Thursday, January 19, 2012

Henry VIII's Last Victim: Henry Howard, the Earl of Surrey

The Earl's father, Thomas Howard, the Third Duke of Norfolk survived just because Henry VIII died before signing the final order for execution. The Earl was executed on January 19, 1547 because Henry VIII feared that he wanted to usurp the throne from Edward, the Duke of Cornwall and Prince of Wales. According to this site:

When Henry VIII's health was failing in 1546, Surrey made the mistake of announcing his opinion of the obviousness of his father becoming Protector to young Prince Edward. The Seymours finally had their day, when Surrey ill-advisedly displayed royal quarterings on his shield. Arrested along with his father on charges of treason, he was imprisoned in the Tower. Several additional claims were made against him, including that he was secretly a papist. Surrey was indicted of high treason in January 1547, despite the lack of any real evidence, condemned, and executed on January 19, 1547 on Tower Hill.

Although the Howard family had been so loyal to the first two Tudor kings, conflict between the Seymour family, especially the brothers of Jane Seymour, the Queen who finally fulfilled Henry VIII's hopes for a male heir, and the Howard family meant trouble for both Thomas and Henry Howard. The Seymours tried to spread rumours that the Howards were opposed to the Dissolution of the Monasteries (although they benefitted from it) and supported the Pilgrimage of Grace (although they fought against it). Henry Howard even spent some timed imprisoned at Windsor Castle after striking a courtier who repeated the slander. Therefore, he wrote a poem contrasting his time in prison to the time he spent there with Henry Fitzroy:


SO cruel prison how could betide, alas,
As proud Windsor, where I in lust and joy,
With a Kinges son, my childish years did pass,
In greater feast than Priam's sons of Troy.
Where each sweet place returns a taste full sour.
The large green courts, where we were wont to hove,
With eyes cast up into the Maiden's tower,
And easy sighs, such as folk draw in love.
The stately seats, the ladies bright of hue.
The dances short, long tales of great delight;
With words and looks, that tigers could but rue;
Where each of us did plead the other's right.
The palme-play, where, despoiled for the game,
With dazed eyes oft we by gleams of love
Have miss'd the ball, and got sight of our dame,
To bait her eyes, which kept the leads above.
The gravel'd ground, with sleeves tied on the helm,
On foaming horse, with swords and friendly hearts;
With chere, as though one should another whelm,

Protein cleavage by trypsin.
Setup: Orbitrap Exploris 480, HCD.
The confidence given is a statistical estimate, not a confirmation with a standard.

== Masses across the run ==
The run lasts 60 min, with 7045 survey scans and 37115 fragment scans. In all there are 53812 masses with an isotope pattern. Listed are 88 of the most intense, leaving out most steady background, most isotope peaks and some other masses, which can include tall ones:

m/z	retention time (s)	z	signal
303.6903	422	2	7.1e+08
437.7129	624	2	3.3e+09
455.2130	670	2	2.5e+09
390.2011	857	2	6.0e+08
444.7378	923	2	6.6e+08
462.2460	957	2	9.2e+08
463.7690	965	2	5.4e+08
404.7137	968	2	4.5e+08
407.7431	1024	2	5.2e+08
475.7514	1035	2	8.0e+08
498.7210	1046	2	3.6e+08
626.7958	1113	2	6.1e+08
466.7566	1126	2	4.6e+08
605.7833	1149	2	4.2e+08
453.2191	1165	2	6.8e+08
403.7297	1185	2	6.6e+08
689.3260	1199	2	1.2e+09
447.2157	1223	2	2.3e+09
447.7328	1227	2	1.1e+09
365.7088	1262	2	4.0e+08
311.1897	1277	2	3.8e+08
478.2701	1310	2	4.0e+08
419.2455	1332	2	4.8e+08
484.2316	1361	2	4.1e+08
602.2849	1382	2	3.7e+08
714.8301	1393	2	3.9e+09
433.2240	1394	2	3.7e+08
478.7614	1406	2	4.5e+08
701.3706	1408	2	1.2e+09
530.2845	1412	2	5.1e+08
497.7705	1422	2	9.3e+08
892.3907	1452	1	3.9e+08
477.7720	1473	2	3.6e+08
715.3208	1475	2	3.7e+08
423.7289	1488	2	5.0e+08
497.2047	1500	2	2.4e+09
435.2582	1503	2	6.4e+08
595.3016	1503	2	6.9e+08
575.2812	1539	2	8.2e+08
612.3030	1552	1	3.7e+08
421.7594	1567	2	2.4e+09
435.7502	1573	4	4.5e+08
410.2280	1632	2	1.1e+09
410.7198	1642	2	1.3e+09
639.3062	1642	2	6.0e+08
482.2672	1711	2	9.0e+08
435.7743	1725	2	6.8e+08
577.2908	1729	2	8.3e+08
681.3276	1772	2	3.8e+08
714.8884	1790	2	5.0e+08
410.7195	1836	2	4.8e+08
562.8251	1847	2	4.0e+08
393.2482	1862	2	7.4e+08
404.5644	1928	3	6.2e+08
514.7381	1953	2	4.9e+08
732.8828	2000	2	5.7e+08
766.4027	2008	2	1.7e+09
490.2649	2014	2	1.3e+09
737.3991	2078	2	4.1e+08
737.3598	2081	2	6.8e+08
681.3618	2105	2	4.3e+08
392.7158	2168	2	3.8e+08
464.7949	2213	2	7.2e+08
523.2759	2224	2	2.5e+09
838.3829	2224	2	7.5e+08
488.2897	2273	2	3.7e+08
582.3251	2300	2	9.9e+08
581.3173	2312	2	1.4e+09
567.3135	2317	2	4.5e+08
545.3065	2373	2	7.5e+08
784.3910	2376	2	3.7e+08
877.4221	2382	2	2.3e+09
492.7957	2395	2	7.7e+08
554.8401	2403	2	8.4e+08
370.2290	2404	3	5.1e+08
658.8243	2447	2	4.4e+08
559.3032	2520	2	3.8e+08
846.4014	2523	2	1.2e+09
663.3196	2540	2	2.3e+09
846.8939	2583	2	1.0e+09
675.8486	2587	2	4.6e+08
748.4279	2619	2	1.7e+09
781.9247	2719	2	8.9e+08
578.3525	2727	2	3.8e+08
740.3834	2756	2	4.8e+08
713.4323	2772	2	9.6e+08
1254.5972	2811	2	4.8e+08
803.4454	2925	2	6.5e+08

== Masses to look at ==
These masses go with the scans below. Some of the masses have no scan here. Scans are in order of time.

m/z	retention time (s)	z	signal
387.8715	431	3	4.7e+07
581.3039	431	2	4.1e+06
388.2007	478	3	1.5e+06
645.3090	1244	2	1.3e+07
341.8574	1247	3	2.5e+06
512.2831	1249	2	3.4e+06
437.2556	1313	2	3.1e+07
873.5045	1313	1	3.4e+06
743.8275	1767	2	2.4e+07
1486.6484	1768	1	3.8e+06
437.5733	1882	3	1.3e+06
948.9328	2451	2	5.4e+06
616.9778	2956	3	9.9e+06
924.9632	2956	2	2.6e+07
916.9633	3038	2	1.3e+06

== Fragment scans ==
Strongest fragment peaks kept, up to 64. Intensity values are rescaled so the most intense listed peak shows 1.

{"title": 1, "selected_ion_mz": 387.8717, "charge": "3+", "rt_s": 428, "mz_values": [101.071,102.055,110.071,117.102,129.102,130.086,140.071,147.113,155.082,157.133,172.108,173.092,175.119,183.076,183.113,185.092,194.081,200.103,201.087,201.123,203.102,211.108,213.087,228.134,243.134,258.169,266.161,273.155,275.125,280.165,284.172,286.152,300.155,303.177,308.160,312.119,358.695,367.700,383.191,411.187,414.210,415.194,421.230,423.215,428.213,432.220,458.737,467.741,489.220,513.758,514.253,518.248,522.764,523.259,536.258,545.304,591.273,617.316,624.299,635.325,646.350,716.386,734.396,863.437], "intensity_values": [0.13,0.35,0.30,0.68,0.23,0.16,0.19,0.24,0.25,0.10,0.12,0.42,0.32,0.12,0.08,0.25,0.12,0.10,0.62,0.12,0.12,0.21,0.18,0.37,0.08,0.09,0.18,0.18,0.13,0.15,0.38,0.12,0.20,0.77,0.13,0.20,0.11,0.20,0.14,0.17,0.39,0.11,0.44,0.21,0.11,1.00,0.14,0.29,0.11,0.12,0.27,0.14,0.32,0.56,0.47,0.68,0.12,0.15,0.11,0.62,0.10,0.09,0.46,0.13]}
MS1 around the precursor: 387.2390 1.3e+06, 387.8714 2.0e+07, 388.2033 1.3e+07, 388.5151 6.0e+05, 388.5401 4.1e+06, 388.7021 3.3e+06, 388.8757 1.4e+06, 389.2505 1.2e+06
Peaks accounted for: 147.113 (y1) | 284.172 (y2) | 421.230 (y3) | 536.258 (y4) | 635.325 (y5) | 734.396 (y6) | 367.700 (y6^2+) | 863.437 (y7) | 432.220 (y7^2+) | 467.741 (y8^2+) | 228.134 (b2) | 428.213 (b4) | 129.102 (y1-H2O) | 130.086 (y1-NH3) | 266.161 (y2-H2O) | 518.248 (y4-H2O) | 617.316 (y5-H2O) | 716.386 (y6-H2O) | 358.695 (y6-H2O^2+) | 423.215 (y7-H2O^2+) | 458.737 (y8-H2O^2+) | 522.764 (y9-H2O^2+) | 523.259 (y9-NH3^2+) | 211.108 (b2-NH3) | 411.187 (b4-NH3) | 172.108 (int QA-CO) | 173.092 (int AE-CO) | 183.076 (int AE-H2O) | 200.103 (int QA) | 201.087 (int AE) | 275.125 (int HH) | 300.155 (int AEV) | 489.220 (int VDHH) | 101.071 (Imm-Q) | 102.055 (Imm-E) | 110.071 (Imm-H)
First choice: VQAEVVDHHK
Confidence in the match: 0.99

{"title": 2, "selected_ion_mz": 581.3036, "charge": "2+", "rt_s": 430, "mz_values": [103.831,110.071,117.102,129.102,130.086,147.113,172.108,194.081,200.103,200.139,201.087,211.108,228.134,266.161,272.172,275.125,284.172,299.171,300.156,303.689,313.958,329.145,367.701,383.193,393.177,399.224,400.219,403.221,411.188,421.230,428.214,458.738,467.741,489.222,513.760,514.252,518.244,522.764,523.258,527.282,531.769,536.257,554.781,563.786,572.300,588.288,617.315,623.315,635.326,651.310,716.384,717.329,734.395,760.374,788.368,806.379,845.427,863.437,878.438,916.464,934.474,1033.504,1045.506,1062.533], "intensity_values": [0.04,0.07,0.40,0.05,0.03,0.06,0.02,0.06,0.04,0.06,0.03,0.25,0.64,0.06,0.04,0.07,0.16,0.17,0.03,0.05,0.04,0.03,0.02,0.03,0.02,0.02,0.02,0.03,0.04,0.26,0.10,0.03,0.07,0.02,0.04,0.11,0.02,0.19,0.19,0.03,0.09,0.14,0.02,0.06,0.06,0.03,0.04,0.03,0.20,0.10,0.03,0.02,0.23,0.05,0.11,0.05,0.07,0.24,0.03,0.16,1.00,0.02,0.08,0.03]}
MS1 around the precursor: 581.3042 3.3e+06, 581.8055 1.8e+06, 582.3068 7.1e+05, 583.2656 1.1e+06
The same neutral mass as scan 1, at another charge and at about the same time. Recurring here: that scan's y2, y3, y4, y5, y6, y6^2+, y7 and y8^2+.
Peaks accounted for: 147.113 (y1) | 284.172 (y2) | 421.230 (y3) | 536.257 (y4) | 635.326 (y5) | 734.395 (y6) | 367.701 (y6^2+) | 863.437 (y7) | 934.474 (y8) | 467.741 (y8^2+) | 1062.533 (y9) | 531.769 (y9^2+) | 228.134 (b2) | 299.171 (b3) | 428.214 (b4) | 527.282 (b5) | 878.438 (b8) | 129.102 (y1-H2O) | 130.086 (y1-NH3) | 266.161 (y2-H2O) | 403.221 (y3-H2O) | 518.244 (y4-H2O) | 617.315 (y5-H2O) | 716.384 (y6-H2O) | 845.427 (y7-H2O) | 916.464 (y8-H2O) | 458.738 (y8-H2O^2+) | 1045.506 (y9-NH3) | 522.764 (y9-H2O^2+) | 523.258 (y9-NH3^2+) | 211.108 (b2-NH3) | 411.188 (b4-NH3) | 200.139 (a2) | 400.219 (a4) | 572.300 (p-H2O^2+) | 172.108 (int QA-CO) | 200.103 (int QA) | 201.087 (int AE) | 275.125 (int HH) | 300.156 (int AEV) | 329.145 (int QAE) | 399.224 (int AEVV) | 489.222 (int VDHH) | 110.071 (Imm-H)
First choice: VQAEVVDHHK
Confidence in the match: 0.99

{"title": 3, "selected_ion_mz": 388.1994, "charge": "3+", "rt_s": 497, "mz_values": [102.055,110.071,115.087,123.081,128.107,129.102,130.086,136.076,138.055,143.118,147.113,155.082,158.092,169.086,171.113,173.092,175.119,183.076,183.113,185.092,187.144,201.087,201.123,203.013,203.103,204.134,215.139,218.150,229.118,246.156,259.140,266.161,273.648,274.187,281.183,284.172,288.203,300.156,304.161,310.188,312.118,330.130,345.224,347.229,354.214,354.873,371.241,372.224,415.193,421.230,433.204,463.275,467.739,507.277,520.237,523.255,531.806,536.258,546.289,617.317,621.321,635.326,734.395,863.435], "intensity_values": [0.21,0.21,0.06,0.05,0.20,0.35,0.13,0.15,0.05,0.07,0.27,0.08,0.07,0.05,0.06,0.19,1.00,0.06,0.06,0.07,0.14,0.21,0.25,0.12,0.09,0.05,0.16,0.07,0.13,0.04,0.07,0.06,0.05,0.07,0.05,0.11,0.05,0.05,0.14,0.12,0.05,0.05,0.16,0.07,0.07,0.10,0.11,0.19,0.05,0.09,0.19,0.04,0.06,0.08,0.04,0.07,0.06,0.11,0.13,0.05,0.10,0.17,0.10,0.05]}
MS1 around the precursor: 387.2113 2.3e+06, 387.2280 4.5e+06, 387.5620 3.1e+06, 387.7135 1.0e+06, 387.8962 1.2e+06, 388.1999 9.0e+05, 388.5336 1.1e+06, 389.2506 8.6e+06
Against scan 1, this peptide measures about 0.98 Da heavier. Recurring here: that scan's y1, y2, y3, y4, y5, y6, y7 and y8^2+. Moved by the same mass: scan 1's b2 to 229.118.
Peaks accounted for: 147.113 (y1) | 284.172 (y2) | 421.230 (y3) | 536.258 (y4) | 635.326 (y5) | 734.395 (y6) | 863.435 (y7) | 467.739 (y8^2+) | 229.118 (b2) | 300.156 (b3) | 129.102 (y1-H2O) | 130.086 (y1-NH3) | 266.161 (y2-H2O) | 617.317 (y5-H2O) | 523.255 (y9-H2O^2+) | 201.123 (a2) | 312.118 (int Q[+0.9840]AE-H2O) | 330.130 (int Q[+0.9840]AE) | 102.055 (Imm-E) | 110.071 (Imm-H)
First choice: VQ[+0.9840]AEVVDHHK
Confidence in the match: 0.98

Where we have fought, and chased oft with darts.
With silver drops the mead yet spread for ruth,
In active games of nimbleness and strength,
Where we did strain, trained with swarms of youth,
Our tender limbs, that yet shot up in length.
The secret groves, which oft we made resound
Of pleasant plaint, and of our ladies' praise;
Recording oft what grace each one had found,
What hope of speed, what dread of long delays.
The wild forest, the clothed holts with green;
With reins availed, and swift y-breathed horse,
With cry of hounds, and merry blasts between,
Where we did chase the fearful hart of force.
The void vales eke, that harbour'd us each night:
Wherewith, alas ! reviveth in my breast
The sweet accord, such sleeps as yet delight;
The pleasant dreams, the quiet bed of rest;
The secret thoughts, imparted with such trust;
The wanton talk, the divers change of play;
The friendship sworn, each promise kept so just,
Wherewith we past the winter night away.
And with this thought the blood forsakes the face;
The tears berain my cheeks of deadly hue:
The which, as soon as sobbing sighs, alas!
Up-supped have, thus I my plaint renew:
'O place of bliss! renewer of my woes!
Give me account, where is my noble fere?
Whom in thy walls thou d[id]st each night enclose;
To other lief; but unto me most dear.'
Echo, alas! that doth my sorrow rue,
Returns thereto a hollow sound of plaint.
Thus I alone, where all my freedom grew,
In prison pine, with bondage and restraint:
And with remembrance of the greater grief,
To banish the less, I find my chief relief.

Along with Sir Thomas Wyatt, Howard was the great developer of the sonnet form in English, and he even wrote a sonnet on the death of his fellow poet:


DIVERS thy death do diversely bemoan :
Some, that in presence of thy livelihed
Lurked, whose breasts envy with hate had swoln,
Yield Cæsar's tears upon Pompeius' head.
Some, that watched with the murd'rer's knife,
With eager thirst to drink thy guiltless blood,
Whose practice brake by happy end of life,
With envious tears to hear thy fame so good.
But I, that knew what harbour'd in that head ;
What virtues rare were tempered in that breast ;
Honour the place that such a jewel bred,
And kiss the ground whereas the corpse doth rest ;
With vapour'd eyes : from whence such streams availe,
As Pyramus did on Thisbe's breast bewail.

Robert Hutchinson traces the career of the Howard family in House of Treason: The Rise and Fall of a Tudor Dynastyand describes the situation at Court in The Last Days of Henry VIII: Conspiracy, Treason and Heresy at the Court of the Dying Tyrant.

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